While Cain has consistently had ERA totals well below the league average, he makes some sabermatricians queasy. The reason: a disconnect between his ERA (3.35 career) and what we think his ERA should be based on strikeouts, walks and a normalized home run per fly ball ratio (4.26 xFIP). In fact, no qualified starting pitcher since '05 has a bigger difference between his ERA and xFIP than Cain.

An aspect of Cain's game that explains some of that ERA-peripheral split is his ability to induce pop-ups. Since 2008 (the first year for which we have Pitch F/X data), Cain has gotten the fifth-most pop-ups among starters. Jered Weaver, Ted Lilly, Scott Baker and Bronson Arroyo are the only starters to get opponents to hit the ball up the elevator shaft more often.

Cain gets those pop-ups primarily with his fastball (three-quarters of them), challenging hitters high in the zone with the pitch. Check out his fastball location compared to that of an average righty starter:

 Cain's fastball location, 2008-12

Fastball location for right-handed starters, 2008-12

Cain has thrown slightly over 46% of his fastballs high in the zone over the past four years, the eighth-highest rate among starters and well above the 35% league average.

Next to strikeouts, pop-ups are a pitcher's best friend. They never leave the yard, and they're automatic outs. Less than two percent of pop-ups put in play turn into hits, so inducing pop-ups can lead to a lower BABIP for a pitcher. Hitters' weak flies on Cain's high heat could partially help explain why he has a career .265 BABIP and a 6.5% home run per fly ball rate, both well below the league average.

After 1,300-plus innings of high-level pitching, it's time to give Cain his due: He's one of the best starters in the game. Rosenthal looks right in saying Cain should top Kevin Brown's pre-millennium mega-deal.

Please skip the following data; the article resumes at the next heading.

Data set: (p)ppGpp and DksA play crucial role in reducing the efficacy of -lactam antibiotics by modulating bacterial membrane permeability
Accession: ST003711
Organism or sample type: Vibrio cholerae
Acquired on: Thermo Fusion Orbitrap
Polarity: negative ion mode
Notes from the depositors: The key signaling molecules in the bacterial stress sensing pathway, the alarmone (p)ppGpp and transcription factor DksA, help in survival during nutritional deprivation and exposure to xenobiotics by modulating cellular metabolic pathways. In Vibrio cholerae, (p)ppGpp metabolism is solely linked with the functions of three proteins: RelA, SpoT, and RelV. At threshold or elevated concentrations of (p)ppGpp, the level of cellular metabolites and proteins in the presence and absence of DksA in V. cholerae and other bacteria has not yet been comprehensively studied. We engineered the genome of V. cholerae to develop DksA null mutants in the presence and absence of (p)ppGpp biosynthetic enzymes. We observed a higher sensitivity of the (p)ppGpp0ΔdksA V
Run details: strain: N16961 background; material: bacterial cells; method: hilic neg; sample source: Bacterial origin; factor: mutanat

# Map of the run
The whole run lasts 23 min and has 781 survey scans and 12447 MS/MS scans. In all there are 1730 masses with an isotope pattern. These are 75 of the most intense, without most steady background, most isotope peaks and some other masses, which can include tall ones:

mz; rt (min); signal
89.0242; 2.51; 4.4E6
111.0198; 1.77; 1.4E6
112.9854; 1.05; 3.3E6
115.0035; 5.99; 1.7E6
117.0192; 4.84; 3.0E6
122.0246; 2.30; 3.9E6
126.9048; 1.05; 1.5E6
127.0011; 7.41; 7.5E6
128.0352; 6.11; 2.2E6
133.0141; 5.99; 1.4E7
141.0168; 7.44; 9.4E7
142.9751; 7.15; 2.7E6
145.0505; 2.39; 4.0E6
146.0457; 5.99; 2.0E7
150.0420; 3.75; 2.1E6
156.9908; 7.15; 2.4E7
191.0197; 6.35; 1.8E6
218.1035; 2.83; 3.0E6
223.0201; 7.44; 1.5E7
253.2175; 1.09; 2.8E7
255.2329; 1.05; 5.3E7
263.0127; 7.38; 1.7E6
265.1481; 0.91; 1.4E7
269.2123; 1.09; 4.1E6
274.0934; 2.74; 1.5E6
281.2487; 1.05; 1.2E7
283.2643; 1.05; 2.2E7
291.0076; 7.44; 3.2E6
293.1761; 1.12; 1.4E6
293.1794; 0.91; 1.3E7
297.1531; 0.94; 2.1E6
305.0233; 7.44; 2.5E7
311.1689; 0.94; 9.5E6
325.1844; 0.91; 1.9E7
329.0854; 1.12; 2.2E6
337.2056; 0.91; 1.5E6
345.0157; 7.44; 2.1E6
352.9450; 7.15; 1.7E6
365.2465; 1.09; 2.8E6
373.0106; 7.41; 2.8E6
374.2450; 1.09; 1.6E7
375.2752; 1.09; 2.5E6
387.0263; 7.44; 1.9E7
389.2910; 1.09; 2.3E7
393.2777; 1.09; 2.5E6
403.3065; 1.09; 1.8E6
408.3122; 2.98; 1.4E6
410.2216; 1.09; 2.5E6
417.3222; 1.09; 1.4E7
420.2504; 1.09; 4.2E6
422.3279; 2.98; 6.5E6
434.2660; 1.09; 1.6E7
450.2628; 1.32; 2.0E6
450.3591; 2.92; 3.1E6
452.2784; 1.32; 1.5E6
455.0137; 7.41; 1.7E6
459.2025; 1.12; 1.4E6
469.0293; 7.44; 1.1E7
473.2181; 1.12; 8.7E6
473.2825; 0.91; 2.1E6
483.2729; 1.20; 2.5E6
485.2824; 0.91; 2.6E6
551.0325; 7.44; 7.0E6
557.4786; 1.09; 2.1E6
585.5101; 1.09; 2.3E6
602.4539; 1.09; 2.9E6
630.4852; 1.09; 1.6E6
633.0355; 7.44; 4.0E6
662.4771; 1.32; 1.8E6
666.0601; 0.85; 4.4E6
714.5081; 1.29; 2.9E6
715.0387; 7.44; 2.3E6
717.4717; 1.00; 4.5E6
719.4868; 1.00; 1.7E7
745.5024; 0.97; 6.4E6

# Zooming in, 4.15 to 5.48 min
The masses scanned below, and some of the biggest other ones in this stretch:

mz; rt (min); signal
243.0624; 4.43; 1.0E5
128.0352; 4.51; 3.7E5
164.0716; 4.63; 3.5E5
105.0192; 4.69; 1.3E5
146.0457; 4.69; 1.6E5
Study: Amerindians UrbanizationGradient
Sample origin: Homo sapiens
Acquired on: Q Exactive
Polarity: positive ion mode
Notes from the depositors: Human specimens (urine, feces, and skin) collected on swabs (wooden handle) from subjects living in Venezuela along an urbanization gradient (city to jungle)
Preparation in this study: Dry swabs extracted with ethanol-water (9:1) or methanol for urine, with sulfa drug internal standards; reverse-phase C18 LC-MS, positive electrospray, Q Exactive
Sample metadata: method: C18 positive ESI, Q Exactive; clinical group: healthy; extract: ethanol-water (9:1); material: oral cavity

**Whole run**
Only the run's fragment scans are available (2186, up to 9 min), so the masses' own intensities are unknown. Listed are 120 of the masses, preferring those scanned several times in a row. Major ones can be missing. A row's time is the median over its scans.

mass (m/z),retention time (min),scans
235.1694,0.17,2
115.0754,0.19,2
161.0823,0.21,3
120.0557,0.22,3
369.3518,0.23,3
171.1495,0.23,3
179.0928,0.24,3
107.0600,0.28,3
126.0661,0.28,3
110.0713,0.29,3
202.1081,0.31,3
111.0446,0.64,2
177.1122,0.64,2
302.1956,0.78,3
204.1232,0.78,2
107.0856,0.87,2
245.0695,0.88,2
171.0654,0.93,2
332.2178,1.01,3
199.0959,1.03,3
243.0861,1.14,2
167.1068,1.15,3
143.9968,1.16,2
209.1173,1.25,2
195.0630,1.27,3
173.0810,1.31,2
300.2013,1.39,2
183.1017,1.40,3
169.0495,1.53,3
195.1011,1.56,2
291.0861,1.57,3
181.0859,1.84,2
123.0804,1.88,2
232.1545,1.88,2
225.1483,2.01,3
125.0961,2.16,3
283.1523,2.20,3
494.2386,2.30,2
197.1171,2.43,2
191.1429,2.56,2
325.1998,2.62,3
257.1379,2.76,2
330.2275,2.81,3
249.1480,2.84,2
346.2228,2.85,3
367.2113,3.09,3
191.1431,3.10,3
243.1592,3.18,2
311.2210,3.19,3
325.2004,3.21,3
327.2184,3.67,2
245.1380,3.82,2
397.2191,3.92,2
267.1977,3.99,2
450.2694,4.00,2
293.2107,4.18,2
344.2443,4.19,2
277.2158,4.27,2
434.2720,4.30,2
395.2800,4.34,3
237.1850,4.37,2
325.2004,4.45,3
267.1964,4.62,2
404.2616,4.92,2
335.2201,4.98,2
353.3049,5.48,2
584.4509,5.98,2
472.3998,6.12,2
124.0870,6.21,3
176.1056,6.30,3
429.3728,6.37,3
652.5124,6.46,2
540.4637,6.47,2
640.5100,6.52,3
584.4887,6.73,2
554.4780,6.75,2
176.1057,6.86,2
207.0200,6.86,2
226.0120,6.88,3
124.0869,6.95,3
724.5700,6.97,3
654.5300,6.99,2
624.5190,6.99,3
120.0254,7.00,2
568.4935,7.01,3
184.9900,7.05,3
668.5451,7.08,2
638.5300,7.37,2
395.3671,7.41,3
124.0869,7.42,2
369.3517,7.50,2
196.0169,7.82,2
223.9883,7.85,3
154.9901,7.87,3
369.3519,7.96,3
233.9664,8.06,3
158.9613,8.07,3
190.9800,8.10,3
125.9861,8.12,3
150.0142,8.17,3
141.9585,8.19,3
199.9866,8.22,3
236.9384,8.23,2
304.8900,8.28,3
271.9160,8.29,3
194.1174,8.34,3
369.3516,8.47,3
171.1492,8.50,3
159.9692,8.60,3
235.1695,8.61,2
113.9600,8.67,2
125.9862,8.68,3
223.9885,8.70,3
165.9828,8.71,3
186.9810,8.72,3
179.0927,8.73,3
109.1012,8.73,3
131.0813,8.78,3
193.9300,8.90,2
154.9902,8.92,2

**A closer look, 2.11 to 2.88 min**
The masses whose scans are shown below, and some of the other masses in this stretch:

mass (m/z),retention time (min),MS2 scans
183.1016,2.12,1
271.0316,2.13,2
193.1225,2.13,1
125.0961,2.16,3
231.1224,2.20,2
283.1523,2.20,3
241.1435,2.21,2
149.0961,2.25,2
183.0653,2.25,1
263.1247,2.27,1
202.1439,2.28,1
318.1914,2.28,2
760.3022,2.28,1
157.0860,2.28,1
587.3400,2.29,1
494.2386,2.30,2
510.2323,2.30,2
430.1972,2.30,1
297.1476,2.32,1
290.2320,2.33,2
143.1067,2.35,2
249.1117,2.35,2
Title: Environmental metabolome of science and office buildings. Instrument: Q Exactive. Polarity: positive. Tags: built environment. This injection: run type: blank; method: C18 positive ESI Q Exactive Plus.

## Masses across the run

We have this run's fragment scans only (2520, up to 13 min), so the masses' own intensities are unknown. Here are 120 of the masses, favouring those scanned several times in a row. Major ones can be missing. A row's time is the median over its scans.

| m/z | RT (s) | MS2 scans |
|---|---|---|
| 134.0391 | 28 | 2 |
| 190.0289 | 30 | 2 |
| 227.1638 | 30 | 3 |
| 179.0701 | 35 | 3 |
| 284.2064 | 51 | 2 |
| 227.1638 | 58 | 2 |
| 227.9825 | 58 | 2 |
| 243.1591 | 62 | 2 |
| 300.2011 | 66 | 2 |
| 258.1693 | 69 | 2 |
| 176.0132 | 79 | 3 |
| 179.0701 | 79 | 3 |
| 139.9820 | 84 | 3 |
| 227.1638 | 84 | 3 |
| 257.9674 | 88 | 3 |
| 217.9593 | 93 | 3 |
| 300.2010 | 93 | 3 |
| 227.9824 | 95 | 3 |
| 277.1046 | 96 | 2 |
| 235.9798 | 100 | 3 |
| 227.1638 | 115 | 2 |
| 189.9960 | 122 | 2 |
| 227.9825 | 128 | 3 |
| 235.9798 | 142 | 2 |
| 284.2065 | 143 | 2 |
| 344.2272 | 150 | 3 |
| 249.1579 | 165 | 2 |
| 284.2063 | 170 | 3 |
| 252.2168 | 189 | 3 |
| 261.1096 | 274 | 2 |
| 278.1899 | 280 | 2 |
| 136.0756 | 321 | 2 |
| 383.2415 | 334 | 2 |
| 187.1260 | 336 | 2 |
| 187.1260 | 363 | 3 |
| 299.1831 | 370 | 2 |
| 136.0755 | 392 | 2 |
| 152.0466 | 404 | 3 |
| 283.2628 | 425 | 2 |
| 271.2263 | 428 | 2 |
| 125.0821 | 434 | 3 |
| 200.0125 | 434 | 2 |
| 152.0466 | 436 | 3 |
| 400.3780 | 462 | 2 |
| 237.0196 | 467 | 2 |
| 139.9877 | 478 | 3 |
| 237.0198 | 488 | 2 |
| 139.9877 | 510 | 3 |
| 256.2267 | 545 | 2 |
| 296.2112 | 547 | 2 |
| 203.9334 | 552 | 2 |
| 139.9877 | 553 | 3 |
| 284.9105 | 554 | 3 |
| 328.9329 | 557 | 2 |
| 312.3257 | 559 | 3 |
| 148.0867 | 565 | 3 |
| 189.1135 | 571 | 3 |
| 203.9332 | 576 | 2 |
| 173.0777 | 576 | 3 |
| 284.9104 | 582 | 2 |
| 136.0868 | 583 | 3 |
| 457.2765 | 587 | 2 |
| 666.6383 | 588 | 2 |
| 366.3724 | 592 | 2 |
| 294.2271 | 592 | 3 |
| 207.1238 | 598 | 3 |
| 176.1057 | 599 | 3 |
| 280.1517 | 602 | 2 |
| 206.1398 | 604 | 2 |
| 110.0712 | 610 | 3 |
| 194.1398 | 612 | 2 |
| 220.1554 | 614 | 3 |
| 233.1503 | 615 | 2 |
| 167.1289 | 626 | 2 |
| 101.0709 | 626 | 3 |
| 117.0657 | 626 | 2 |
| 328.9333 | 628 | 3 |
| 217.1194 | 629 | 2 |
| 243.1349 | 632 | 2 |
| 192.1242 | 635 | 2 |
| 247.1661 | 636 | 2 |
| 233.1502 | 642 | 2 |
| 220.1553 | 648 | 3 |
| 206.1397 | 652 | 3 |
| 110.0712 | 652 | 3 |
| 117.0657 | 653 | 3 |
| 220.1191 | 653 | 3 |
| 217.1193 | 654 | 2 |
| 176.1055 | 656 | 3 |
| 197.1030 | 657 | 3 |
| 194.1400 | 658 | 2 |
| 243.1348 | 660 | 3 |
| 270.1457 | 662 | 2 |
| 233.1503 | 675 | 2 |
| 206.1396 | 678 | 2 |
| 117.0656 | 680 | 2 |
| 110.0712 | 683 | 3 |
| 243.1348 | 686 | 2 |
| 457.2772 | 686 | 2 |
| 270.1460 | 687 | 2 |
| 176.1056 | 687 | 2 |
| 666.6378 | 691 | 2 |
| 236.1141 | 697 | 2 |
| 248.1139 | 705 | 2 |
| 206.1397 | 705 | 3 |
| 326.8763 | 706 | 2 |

Lincecum Looking For More Strikes With Fastball

While he remains an utterly dominant starter, Tim Lincecum's control has slipped in recent years. The two-time Cy Young Award winner walked 7.5% of the batters he faced in 2009, 8.5% in 2010 and 9.6% this past year. To reverse that trend, The Freak is looking for more strikes with his fastball:

"I want to throw more strike ones," Lincecum said. "I want to get back to using my fastball to control the strike zone."

Lincecum said he will only throw fastballs and change-ups during his sessions "until I get my arm speed up to where it needs to be."

Over the past three years, Lincecum has thrown fewer fastballs in the strike zone. As a result, his strike percentage with the pitch has dropped to a few ticks below the big league average for starting pitchers:

YearPct. In Strike ZoneStrike Pct.
2009 53.5 64.4
2010 51.6 63.8
2011 49.4 62.7
2009-11 Avg. for SP 51.5 64.3


The changes are even more dramatic to start off the at-bat. His first-pitch strike rate with the fastball has slumped from 59% in 2009 down to 53% in 2011, well below the 61% average for starters. The right-hander has gradually missed more to the arm side with his heater. Take a look at the frequency of Lincecum's fastball location in 2009, 2010 and 2011:

Frequency of Lincecum's fastball location, 2009

Frequency of Lincecum's fastball location, 2010

Frequency of Lincecum's fastball location, 2011

Lincecum's strike rate on fastballs thrown to the arm-side (the outer third to left-handed hitters, and inside to righties)  has dropped from 60% in 2009 to 57% in 2010 and 56% in 2011. The average for righty starting pitchers is about 62%.

The 27-year-old's small stature, heavy workload and three-year increase in Fielding Independent Pitching (2.34 in 2009, 3.15 in 2010 and 3.17 in 2011) has some worried as Lincecum inches closer to free agency after the 2013 season. But, despite his issues with fastball control, it's important to remember that Lincecum's "decline" has taken him from best pitcher in baseball to merely among the game's greatest (his 2011 FIP was still in the top 20 among qualified starters). In other words, don't freak about The Freak.